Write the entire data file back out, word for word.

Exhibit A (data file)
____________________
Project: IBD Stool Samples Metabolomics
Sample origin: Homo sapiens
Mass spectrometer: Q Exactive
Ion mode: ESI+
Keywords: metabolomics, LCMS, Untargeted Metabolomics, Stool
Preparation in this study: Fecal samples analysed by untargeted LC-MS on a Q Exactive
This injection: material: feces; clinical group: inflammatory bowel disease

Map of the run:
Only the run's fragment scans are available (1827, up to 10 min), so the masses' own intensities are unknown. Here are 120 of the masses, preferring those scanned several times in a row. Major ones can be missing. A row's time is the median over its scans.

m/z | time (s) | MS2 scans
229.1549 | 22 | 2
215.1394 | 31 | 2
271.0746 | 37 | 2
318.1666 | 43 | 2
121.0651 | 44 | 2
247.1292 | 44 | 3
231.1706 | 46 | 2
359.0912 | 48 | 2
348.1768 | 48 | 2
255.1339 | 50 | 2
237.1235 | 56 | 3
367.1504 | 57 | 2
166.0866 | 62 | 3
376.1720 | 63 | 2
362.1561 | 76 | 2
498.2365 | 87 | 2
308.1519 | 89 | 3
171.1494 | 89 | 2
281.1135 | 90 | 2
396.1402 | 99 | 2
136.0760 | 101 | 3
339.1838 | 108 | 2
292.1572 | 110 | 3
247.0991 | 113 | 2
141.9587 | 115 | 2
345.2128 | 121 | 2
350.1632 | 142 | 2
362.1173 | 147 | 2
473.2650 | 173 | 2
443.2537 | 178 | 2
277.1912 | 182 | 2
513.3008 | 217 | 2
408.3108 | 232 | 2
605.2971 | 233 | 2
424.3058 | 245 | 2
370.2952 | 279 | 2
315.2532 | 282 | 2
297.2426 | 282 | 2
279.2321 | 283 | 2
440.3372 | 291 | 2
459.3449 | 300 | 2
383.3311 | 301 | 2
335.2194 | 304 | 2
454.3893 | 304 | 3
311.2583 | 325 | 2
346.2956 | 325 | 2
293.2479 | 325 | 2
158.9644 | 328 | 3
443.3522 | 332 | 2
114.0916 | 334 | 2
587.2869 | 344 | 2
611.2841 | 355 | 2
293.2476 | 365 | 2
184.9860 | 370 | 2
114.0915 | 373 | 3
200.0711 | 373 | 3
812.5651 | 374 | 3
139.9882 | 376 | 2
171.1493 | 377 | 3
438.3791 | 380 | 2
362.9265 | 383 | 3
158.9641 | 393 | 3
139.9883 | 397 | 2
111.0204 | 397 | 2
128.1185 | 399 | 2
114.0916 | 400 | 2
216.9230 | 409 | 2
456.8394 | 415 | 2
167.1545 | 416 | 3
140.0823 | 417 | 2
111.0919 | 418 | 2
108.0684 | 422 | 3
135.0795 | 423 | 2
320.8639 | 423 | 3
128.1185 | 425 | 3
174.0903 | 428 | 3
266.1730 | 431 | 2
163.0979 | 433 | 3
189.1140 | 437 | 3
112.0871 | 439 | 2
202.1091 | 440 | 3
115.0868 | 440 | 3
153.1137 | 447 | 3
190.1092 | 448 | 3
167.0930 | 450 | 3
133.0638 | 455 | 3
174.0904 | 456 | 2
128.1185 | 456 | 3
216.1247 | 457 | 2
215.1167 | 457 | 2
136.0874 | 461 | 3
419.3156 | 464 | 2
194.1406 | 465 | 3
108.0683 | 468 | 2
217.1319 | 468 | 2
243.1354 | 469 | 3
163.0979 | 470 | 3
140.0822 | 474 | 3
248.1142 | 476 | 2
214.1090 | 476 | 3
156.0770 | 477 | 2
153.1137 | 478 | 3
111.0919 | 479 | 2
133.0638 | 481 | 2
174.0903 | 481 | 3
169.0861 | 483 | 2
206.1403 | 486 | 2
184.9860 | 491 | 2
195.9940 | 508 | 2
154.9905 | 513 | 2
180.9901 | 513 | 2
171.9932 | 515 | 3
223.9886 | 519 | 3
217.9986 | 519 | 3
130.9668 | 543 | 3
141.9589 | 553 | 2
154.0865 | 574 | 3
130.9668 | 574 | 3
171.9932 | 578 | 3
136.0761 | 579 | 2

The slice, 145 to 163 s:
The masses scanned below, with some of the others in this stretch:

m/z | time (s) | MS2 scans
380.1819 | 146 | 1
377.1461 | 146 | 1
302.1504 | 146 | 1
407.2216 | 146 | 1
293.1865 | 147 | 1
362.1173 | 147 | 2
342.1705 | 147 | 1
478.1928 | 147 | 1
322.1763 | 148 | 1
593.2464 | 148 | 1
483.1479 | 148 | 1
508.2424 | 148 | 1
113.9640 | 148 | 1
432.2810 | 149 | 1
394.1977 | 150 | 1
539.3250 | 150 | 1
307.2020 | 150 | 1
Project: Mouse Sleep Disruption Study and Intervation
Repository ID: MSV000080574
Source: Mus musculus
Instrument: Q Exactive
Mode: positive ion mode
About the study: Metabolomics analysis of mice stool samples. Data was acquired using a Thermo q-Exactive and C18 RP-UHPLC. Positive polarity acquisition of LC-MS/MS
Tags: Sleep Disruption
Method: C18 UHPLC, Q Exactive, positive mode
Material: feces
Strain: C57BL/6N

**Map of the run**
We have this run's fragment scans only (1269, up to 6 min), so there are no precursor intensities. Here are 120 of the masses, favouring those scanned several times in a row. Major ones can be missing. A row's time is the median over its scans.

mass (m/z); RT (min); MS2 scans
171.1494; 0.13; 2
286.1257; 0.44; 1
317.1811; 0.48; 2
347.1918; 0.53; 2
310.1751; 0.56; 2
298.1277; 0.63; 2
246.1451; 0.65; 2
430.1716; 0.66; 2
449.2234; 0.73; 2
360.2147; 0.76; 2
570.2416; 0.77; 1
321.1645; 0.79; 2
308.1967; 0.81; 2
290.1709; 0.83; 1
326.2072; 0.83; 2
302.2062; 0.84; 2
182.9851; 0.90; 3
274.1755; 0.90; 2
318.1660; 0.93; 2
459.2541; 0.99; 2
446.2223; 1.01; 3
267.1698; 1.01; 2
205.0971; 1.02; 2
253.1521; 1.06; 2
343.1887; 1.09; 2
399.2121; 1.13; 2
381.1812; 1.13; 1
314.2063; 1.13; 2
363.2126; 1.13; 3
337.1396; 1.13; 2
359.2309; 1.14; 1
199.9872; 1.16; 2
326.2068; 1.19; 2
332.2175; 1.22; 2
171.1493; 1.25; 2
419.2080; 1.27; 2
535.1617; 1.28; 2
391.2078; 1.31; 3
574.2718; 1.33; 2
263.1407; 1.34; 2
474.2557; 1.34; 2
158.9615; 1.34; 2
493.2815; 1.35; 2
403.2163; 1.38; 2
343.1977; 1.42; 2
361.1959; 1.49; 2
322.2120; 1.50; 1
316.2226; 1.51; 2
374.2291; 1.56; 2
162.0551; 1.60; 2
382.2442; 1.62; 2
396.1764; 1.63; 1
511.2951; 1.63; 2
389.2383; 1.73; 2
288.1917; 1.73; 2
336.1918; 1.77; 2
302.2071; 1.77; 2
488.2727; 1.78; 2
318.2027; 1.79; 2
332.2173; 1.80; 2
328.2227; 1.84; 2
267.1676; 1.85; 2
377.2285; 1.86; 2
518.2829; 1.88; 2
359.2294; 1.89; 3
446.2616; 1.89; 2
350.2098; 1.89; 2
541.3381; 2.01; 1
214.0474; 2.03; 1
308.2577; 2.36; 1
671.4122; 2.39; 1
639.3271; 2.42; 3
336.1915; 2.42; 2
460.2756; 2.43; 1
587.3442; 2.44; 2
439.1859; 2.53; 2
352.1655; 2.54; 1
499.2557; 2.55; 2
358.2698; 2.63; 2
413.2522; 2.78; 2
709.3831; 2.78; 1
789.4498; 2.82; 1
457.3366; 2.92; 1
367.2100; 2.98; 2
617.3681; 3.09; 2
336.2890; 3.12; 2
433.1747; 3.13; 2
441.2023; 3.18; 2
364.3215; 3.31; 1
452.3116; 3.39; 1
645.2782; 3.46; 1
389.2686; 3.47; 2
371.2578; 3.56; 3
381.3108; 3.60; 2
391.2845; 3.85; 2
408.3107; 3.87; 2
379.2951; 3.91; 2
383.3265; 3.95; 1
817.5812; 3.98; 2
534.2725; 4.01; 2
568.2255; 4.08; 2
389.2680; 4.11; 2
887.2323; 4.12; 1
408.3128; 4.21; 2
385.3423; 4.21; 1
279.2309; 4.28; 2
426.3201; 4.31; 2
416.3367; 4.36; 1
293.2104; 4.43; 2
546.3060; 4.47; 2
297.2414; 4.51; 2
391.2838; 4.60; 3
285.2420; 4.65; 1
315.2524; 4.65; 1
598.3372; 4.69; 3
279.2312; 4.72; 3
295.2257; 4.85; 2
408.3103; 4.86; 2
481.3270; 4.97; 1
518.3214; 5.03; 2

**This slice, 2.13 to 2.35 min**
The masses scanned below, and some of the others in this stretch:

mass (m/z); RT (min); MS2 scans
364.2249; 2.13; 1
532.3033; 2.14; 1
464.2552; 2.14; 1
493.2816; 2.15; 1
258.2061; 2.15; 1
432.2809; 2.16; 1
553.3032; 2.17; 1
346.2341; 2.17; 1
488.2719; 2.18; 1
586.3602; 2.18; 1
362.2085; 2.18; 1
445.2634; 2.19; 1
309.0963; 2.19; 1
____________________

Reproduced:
Project: IBD Stool Samples Metabolomics
Sample origin: Homo sapiens
Mass spectrometer: Q Exactive
Ion mode: ESI+
Keywords: metabolomics, LCMS, Untargeted Metabolomics, Stool
Preparation in this study: Fecal samples analysed by untargeted LC-MS on a Q Exactive
This injection: material: feces; clinical group: inflammatory bowel disease

Map of the run:
Only the run's fragment scans are available (1827, up to 10 min), so the masses' own intensities are unknown. Here are 120 of the masses, preferring those scanned several times in a row. Major ones can be missing. A row's time is the median over its scans.

m/z | time (s) | MS2 scans
229.1549 | 22 | 2
215.1394 | 31 | 2
271.0746 | 37 | 2
318.1666 | 43 | 2
121.0651 | 44 | 2
247.1292 | 44 | 3
231.1706 | 46 | 2
359.0912 | 48 | 2
348.1768 | 48 | 2
255.1339 | 50 | 2
237.1235 | 56 | 3
367.1504 | 57 | 2
166.0866 | 62 | 3
376.1720 | 63 | 2
362.1561 | 76 | 2
498.2365 | 87 | 2
308.1519 | 89 | 3
171.1494 | 89 | 2
281.1135 | 90 | 2
396.1402 | 99 | 2
136.0760 | 101 | 3
339.1838 | 108 | 2
292.1572 | 110 | 3
247.0991 | 113 | 2
141.9587 | 115 | 2
345.2128 | 121 | 2
350.1632 | 142 | 2
362.1173 | 147 | 2
473.2650 | 173 | 2
443.2537 | 178 | 2
277.1912 | 182 | 2
513.3008 | 217 | 2
408.3108 | 232 | 2
605.2971 | 233 | 2
424.3058 | 245 | 2
370.2952 | 279 | 2
315.2532 | 282 | 2
297.2426 | 282 | 2
279.2321 | 283 | 2
440.3372 | 291 | 2
459.3449 | 300 | 2
383.3311 | 301 | 2
335.2194 | 304 | 2
454.3893 | 304 | 3
311.2583 | 325 | 2
346.2956 | 325 | 2
293.2479 | 325 | 2
158.9644 | 328 | 3
443.3522 | 332 | 2
114.0916 | 334 | 2
587.2869 | 344 | 2
611.2841 | 355 | 2
293.2476 | 365 | 2
184.9860 | 370 | 2
114.0915 | 373 | 3
200.0711 | 373 | 3
812.5651 | 374 | 3
139.9882 | 376 | 2
171.1493 | 377 | 3
438.3791 | 380 | 2
362.9265 | 383 | 3
158.9641 | 393 | 3
139.9883 | 397 | 2
111.0204 | 397 | 2
128.1185 | 399 | 2
114.0916 | 400 | 2
216.9230 | 409 | 2
456.8394 | 415 | 2
167.1545 | 416 | 3
140.0823 | 417 | 2
111.0919 | 418 | 2
108.0684 | 422 | 3
135.0795 | 423 | 2
320.8639 | 423 | 3
128.1185 | 425 | 3
174.0903 | 428 | 3
266.1730 | 431 | 2
163.0979 | 433 | 3
189.1140 | 437 | 3
112.0871 | 439 | 2
202.1091 | 440 | 3
115.0868 | 440 | 3
153.1137 | 447 | 3
190.1092 | 448 | 3
167.0930 | 450 | 3
133.0638 | 455 | 3
174.0904 | 456 | 2
128.1185 | 456 | 3
216.1247 | 457 | 2
215.1167 | 457 | 2
136.0874 | 461 | 3
419.3156 | 464 | 2
194.1406 | 465 | 3
108.0683 | 468 | 2
217.1319 | 468 | 2
243.1354 | 469 | 3
163.0979 | 470 | 3
140.0822 | 474 | 3
248.1142 | 476 | 2
214.1090 | 476 | 3
156.0770 | 477 | 2
153.1137 | 478 | 3
111.0919 | 479 | 2
133.0638 | 481 | 2
174.0903 | 481 | 3
169.0861 | 483 | 2
206.1403 | 486 | 2
184.9860 | 491 | 2
195.9940 | 508 | 2
154.9905 | 513 | 2
180.9901 | 513 | 2
171.9932 | 515 | 3
223.9886 | 519 | 3
217.9986 | 519 | 3
130.9668 | 543 | 3
141.9589 | 553 | 2
154.0865 | 574 | 3
130.9668 | 574 | 3
171.9932 | 578 | 3
136.0761 | 579 | 2

The slice, 145 to 163 s:
The masses scanned below, with some of the others in this stretch:

m/z | time (s) | MS2 scans
380.1819 | 146 | 1
377.1461 | 146 | 1
302.1504 | 146 | 1
407.2216 | 146 | 1
293.1865 | 147 | 1
362.1173 | 147 | 2
342.1705 | 147 | 1
478.1928 | 147 | 1
322.1763 | 148 | 1
593.2464 | 148 | 1
483.1479 | 148 | 1
508.2424 | 148 | 1
113.9640 | 148 | 1
432.2810 | 149 | 1
394.1977 | 150 | 1
539.3250 | 150 | 1
307.2020 | 150 | 1
Project: Mouse Sleep Disruption Study and Intervation
Repository ID: MSV000080574
Source: Mus musculus
Instrument: Q Exactive
Mode: positive ion mode
About the study: Metabolomics analysis of mice stool samples. Data was acquired using a Thermo q-Exactive and C18 RP-UHPLC. Positive polarity acquisition of LC-MS/MS
Tags: Sleep Disruption
Method: C18 UHPLC, Q Exactive, positive mode
Material: feces
Strain: C57BL/6N

**Map of the run**
We have this run's fragment scans only (1269, up to 6 min), so there are no precursor intensities. Here are 120 of the masses, favouring those scanned several times in a row. Major ones can be missing. A row's time is the median over its scans.

mass (m/z); RT (min); MS2 scans
171.1494; 0.13; 2
286.1257; 0.44; 1
317.1811; 0.48; 2
347.1918; 0.53; 2
310.1751; 0.56; 2
298.1277; 0.63; 2
246.1451; 0.65; 2
430.1716; 0.66; 2
449.2234; 0.73; 2
360.2147; 0.76; 2
570.2416; 0.77; 1
321.1645; 0.79; 2
308.1967; 0.81; 2
290.1709; 0.83; 1
326.2072; 0.83; 2
302.2062; 0.84; 2
182.9851; 0.90; 3
274.1755; 0.90; 2
318.1660; 0.93; 2
459.2541; 0.99; 2
446.2223; 1.01; 3
267.1698; 1.01; 2
205.0971; 1.02; 2
253.1521; 1.06; 2
343.1887; 1.09; 2
399.2121; 1.13; 2
381.1812; 1.13; 1
314.2063; 1.13; 2
363.2126; 1.13; 3
337.1396; 1.13; 2
359.2309; 1.14; 1
199.9872; 1.16; 2
326.2068; 1.19; 2
332.2175; 1.22; 2
171.1493; 1.25; 2
419.2080; 1.27; 2
535.1617; 1.28; 2
391.2078; 1.31; 3
574.2718; 1.33; 2
263.1407; 1.34; 2
474.2557; 1.34; 2
158.9615; 1.34; 2
493.2815; 1.35; 2
403.2163; 1.38; 2
343.1977; 1.42; 2
361.1959; 1.49; 2
322.2120; 1.50; 1
316.2226; 1.51; 2
374.2291; 1.56; 2
162.0551; 1.60; 2
382.2442; 1.62; 2
396.1764; 1.63; 1
511.2951; 1.63; 2
389.2383; 1.73; 2
288.1917; 1.73; 2
336.1918; 1.77; 2
302.2071; 1.77; 2
488.2727; 1.78; 2
318.2027; 1.79; 2
332.2173; 1.80; 2
328.2227; 1.84; 2
267.1676; 1.85; 2
377.2285; 1.86; 2
518.2829; 1.88; 2
359.2294; 1.89; 3
446.2616; 1.89; 2
350.2098; 1.89; 2
541.3381; 2.01; 1
214.0474; 2.03; 1
308.2577; 2.36; 1
671.4122; 2.39; 1
639.3271; 2.42; 3
336.1915; 2.42; 2
460.2756; 2.43; 1
587.3442; 2.44; 2
439.1859; 2.53; 2
352.1655; 2.54; 1
499.2557; 2.55; 2
358.2698; 2.63; 2
413.2522; 2.78; 2
709.3831; 2.78; 1
789.4498; 2.82; 1
457.3366; 2.92; 1
367.2100; 2.98; 2
617.3681; 3.09; 2
336.2890; 3.12; 2
433.1747; 3.13; 2
441.2023; 3.18; 2
364.3215; 3.31; 1
452.3116; 3.39; 1
645.2782; 3.46; 1
389.2686; 3.47; 2
371.2578; 3.56; 3
381.3108; 3.60; 2
391.2845; 3.85; 2
408.3107; 3.87; 2
379.2951; 3.91; 2
383.3265; 3.95; 1
817.5812; 3.98; 2
534.2725; 4.01; 2
568.2255; 4.08; 2
389.2680; 4.11; 2
887.2323; 4.12; 1
408.3128; 4.21; 2
385.3423; 4.21; 1
279.2309; 4.28; 2
426.3201; 4.31; 2
416.3367; 4.36; 1
293.2104; 4.43; 2
546.3060; 4.47; 2
297.2414; 4.51; 2
391.2838; 4.60; 3
285.2420; 4.65; 1
315.2524; 4.65; 1
598.3372; 4.69; 3
279.2312; 4.72; 3
295.2257; 4.85; 2
408.3103; 4.86; 2
481.3270; 4.97; 1
518.3214; 5.03; 2

**This slice, 2.13 to 2.35 min**
The masses scanned below, and some of the others in this stretch:

mass (m/z); RT (min); MS2 scans
364.2249; 2.13; 1
532.3033; 2.14; 1
464.2552; 2.14; 1
493.2816; 2.15; 1
258.2061; 2.15; 1
432.2809; 2.16; 1
553.3032; 2.17; 1
346.2341; 2.17; 1
488.2719; 2.18; 1
586.3602; 2.18; 1
362.2085; 2.18; 1
445.2634; 2.19; 1
309.0963; 2.19; 1